Management and marketing strategies for high desert beef ranches in Eastern Oregon Public Deposited

http://ir.library.oregonstate.edu/concern/graduate_thesis_or_dissertations/ff365824k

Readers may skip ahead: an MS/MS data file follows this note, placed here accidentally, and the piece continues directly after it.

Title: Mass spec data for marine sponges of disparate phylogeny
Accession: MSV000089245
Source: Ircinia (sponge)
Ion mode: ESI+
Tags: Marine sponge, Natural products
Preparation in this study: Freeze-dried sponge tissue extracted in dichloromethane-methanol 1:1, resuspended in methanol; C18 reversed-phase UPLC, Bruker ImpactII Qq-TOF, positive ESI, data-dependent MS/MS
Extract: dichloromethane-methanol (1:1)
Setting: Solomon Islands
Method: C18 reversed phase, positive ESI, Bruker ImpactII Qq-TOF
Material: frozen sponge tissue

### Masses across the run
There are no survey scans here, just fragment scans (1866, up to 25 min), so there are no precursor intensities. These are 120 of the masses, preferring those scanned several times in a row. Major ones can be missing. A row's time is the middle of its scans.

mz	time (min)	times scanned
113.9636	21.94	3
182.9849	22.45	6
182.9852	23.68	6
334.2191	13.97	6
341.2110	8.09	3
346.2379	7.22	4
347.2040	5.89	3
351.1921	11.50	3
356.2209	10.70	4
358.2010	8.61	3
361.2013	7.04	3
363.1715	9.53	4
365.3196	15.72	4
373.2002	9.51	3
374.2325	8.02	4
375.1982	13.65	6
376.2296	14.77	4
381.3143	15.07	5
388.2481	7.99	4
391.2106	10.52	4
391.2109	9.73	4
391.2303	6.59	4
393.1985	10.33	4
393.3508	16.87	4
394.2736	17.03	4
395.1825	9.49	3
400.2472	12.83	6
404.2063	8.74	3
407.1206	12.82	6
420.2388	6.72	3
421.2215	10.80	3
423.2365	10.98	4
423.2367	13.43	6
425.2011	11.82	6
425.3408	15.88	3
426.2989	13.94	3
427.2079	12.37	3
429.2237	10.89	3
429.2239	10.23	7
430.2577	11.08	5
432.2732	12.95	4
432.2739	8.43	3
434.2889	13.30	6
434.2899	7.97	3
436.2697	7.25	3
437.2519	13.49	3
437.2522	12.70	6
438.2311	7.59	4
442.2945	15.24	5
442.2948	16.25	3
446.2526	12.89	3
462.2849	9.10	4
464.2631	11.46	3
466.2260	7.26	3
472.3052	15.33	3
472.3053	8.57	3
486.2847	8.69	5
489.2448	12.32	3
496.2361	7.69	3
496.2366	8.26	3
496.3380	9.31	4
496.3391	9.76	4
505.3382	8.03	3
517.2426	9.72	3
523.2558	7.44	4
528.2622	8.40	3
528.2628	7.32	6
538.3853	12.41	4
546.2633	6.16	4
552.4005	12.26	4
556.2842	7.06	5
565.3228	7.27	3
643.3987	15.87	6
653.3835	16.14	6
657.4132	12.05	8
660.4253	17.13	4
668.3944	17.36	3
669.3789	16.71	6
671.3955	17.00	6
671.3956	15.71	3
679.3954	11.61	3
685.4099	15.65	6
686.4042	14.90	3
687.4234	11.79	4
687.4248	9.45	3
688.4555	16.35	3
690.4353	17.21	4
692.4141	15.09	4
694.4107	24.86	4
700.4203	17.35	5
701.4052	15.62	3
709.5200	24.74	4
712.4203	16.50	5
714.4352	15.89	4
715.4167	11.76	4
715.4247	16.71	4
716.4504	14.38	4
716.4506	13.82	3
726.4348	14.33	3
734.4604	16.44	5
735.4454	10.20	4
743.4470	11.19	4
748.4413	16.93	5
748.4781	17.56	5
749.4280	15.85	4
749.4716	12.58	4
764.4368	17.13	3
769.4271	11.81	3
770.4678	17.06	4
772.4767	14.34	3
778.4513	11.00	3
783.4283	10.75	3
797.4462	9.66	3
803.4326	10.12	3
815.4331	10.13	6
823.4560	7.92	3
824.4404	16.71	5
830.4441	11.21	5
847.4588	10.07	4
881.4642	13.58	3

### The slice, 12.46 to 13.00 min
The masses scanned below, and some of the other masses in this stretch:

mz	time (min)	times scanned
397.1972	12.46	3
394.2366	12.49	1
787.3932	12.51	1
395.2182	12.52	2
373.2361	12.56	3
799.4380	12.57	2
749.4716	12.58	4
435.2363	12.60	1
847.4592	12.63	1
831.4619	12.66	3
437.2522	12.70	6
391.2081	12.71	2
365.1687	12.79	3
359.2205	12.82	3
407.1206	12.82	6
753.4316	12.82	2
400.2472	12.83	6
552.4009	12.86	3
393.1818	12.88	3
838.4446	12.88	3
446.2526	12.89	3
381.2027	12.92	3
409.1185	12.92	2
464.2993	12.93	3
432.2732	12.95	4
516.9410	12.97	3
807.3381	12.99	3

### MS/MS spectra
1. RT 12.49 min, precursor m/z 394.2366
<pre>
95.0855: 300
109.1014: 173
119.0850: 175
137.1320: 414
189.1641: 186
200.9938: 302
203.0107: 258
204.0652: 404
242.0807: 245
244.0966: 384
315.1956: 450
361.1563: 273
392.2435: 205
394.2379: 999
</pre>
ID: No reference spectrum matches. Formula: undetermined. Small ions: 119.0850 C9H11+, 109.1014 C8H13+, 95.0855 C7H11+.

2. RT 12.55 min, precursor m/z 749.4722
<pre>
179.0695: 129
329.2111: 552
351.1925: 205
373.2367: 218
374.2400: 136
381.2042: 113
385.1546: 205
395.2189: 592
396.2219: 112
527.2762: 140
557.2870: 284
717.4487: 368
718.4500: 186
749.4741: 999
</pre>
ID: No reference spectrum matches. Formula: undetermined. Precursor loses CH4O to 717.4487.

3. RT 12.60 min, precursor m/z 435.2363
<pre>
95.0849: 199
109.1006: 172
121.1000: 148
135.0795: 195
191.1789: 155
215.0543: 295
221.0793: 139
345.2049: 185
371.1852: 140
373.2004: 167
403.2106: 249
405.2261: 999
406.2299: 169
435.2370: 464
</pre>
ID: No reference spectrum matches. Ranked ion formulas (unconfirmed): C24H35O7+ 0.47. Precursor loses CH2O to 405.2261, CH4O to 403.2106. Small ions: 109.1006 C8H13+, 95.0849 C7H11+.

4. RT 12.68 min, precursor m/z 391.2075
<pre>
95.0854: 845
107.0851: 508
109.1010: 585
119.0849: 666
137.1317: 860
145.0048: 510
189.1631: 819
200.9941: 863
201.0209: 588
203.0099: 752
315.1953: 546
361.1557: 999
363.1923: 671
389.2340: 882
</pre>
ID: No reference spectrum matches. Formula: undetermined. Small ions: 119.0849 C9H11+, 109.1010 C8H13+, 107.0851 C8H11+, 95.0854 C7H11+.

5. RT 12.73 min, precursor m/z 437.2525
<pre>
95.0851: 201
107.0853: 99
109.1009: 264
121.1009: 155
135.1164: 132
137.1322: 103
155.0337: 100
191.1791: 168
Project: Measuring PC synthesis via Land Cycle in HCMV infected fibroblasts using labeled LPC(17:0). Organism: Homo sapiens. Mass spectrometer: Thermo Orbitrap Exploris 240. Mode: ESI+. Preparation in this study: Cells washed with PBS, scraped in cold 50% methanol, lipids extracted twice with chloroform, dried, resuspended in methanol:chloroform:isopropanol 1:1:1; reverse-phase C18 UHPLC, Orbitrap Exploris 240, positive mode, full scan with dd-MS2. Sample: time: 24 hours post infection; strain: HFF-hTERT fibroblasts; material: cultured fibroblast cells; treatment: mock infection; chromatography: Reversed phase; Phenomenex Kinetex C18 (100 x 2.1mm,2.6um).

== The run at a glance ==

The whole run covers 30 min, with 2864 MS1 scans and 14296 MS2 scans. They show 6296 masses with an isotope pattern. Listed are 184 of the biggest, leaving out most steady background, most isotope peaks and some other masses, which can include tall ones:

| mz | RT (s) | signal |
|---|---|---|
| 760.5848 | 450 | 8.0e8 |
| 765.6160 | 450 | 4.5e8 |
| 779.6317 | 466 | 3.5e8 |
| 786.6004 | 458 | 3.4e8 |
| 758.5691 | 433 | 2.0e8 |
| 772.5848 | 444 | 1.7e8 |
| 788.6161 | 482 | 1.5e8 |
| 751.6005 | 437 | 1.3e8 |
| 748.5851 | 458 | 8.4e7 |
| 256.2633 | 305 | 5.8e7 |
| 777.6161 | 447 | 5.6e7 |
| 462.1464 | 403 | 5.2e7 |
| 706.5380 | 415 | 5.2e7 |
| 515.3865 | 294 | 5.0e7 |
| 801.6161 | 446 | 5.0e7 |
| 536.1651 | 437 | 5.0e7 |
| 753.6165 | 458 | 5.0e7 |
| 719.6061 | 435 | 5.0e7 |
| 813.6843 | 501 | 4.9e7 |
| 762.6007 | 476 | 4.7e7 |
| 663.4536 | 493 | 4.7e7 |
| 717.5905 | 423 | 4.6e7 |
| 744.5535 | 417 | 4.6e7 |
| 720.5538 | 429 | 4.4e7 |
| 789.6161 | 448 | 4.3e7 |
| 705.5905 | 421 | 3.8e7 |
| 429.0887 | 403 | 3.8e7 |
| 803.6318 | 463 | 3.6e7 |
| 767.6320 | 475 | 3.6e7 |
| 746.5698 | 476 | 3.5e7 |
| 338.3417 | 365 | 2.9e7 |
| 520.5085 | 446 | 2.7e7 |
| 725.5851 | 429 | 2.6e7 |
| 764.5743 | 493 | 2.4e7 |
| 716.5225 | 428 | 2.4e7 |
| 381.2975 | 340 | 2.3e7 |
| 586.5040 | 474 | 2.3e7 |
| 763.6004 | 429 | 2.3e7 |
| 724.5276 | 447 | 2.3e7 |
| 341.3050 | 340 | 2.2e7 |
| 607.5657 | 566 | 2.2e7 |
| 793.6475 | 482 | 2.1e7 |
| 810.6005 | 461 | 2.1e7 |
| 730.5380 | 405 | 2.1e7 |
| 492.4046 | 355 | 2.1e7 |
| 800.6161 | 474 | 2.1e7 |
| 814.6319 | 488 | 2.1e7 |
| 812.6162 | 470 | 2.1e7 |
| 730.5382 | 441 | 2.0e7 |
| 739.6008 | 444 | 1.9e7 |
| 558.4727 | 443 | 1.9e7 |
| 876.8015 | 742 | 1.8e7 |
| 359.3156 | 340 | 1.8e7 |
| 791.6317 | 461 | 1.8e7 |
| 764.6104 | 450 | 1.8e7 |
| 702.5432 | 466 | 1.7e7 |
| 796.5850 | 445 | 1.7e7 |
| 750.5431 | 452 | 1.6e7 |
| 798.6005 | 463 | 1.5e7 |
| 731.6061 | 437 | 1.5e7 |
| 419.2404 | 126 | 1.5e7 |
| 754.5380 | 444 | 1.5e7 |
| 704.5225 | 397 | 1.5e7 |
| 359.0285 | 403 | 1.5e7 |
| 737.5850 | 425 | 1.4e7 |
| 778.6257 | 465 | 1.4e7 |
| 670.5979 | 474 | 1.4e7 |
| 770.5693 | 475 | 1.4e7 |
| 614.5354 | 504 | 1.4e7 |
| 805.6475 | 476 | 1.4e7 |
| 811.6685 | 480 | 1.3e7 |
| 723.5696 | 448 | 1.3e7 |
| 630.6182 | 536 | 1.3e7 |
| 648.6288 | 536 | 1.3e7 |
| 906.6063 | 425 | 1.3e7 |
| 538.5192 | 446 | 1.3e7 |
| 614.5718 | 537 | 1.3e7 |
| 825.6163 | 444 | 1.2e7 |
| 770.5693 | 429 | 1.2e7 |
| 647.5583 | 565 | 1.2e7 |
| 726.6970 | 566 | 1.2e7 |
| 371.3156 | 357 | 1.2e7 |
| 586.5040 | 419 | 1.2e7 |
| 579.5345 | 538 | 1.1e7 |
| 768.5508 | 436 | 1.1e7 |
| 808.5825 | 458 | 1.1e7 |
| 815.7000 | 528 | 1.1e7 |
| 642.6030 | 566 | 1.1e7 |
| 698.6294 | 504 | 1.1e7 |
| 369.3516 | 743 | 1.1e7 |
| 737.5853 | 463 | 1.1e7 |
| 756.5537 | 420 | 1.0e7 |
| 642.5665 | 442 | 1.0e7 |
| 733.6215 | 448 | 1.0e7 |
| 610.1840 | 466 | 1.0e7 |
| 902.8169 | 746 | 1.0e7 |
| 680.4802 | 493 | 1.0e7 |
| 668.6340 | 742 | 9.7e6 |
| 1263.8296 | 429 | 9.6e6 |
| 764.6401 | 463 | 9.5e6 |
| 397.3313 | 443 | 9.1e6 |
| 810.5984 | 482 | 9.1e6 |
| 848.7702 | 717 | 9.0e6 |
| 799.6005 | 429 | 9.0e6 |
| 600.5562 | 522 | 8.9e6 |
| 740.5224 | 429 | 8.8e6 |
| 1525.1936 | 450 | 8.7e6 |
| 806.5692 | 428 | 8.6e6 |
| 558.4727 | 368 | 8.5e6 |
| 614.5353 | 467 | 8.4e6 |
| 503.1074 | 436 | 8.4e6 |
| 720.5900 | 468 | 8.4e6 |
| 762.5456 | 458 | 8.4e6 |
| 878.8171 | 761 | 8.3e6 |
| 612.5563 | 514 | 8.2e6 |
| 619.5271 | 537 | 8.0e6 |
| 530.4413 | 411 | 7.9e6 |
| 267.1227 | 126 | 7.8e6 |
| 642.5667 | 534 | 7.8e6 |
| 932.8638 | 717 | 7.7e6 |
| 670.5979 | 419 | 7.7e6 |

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  • Ranchers in the high desert area of Eastern Oregon traditionally market their calves when they are weaned in late fall. This is the time when the market prices for calves are at a seasonal low. In this study the economic feasibility of various alternative management and marketing strategies for the utilization of range forage with a spring calving operation is determined. The operational objectives were (1) to determine the most profitable time and weight to market the spring-born calves, (2) to determine whether supplementary feeding of yearlings is economically feasible, (3) to explore the competitive relationship between cows and yearlings for limited range forage, and (4) to determine the combination of beef production and growing activities which will provide the highest net returns. Linear programming was used to determine the combination of activities that would maximize net returns subject to the constraint of forage quality and quantity. The quality and quantity of the range forage was determined by using data provided by the Squaw Butte Experiment Station, Burns, Oregon. All the basic data pertaining to the high desert area were obtained from Squaw Butte. The initial L. P. solution indicated the heifers should be sold March 1 at 600 pounds having been fed to gain 1.5 pounds per day while the steers were sold April 16 at 780 pounds, gaining 2.0 pounds per day. The cows earned a higher MVP for the limited resource, range forage, than could the yearlings either with or without supplementary feeding. In the second solution barley price was reduced from $50 to $45 per ton and the steers were sold April 16 at 780 pounds (same as initial solution). The heifers were sold June 16 weighing 900 pounds having been fed to gain 2.0 pounds per day. Supplementary feed was provided on the range for these heifers from April 16 to June 15. The study shows that the traditional management and marketing practice is not the most profitable alternative. The feed costs are less than the increase in income from feeding the animals to heavier weights.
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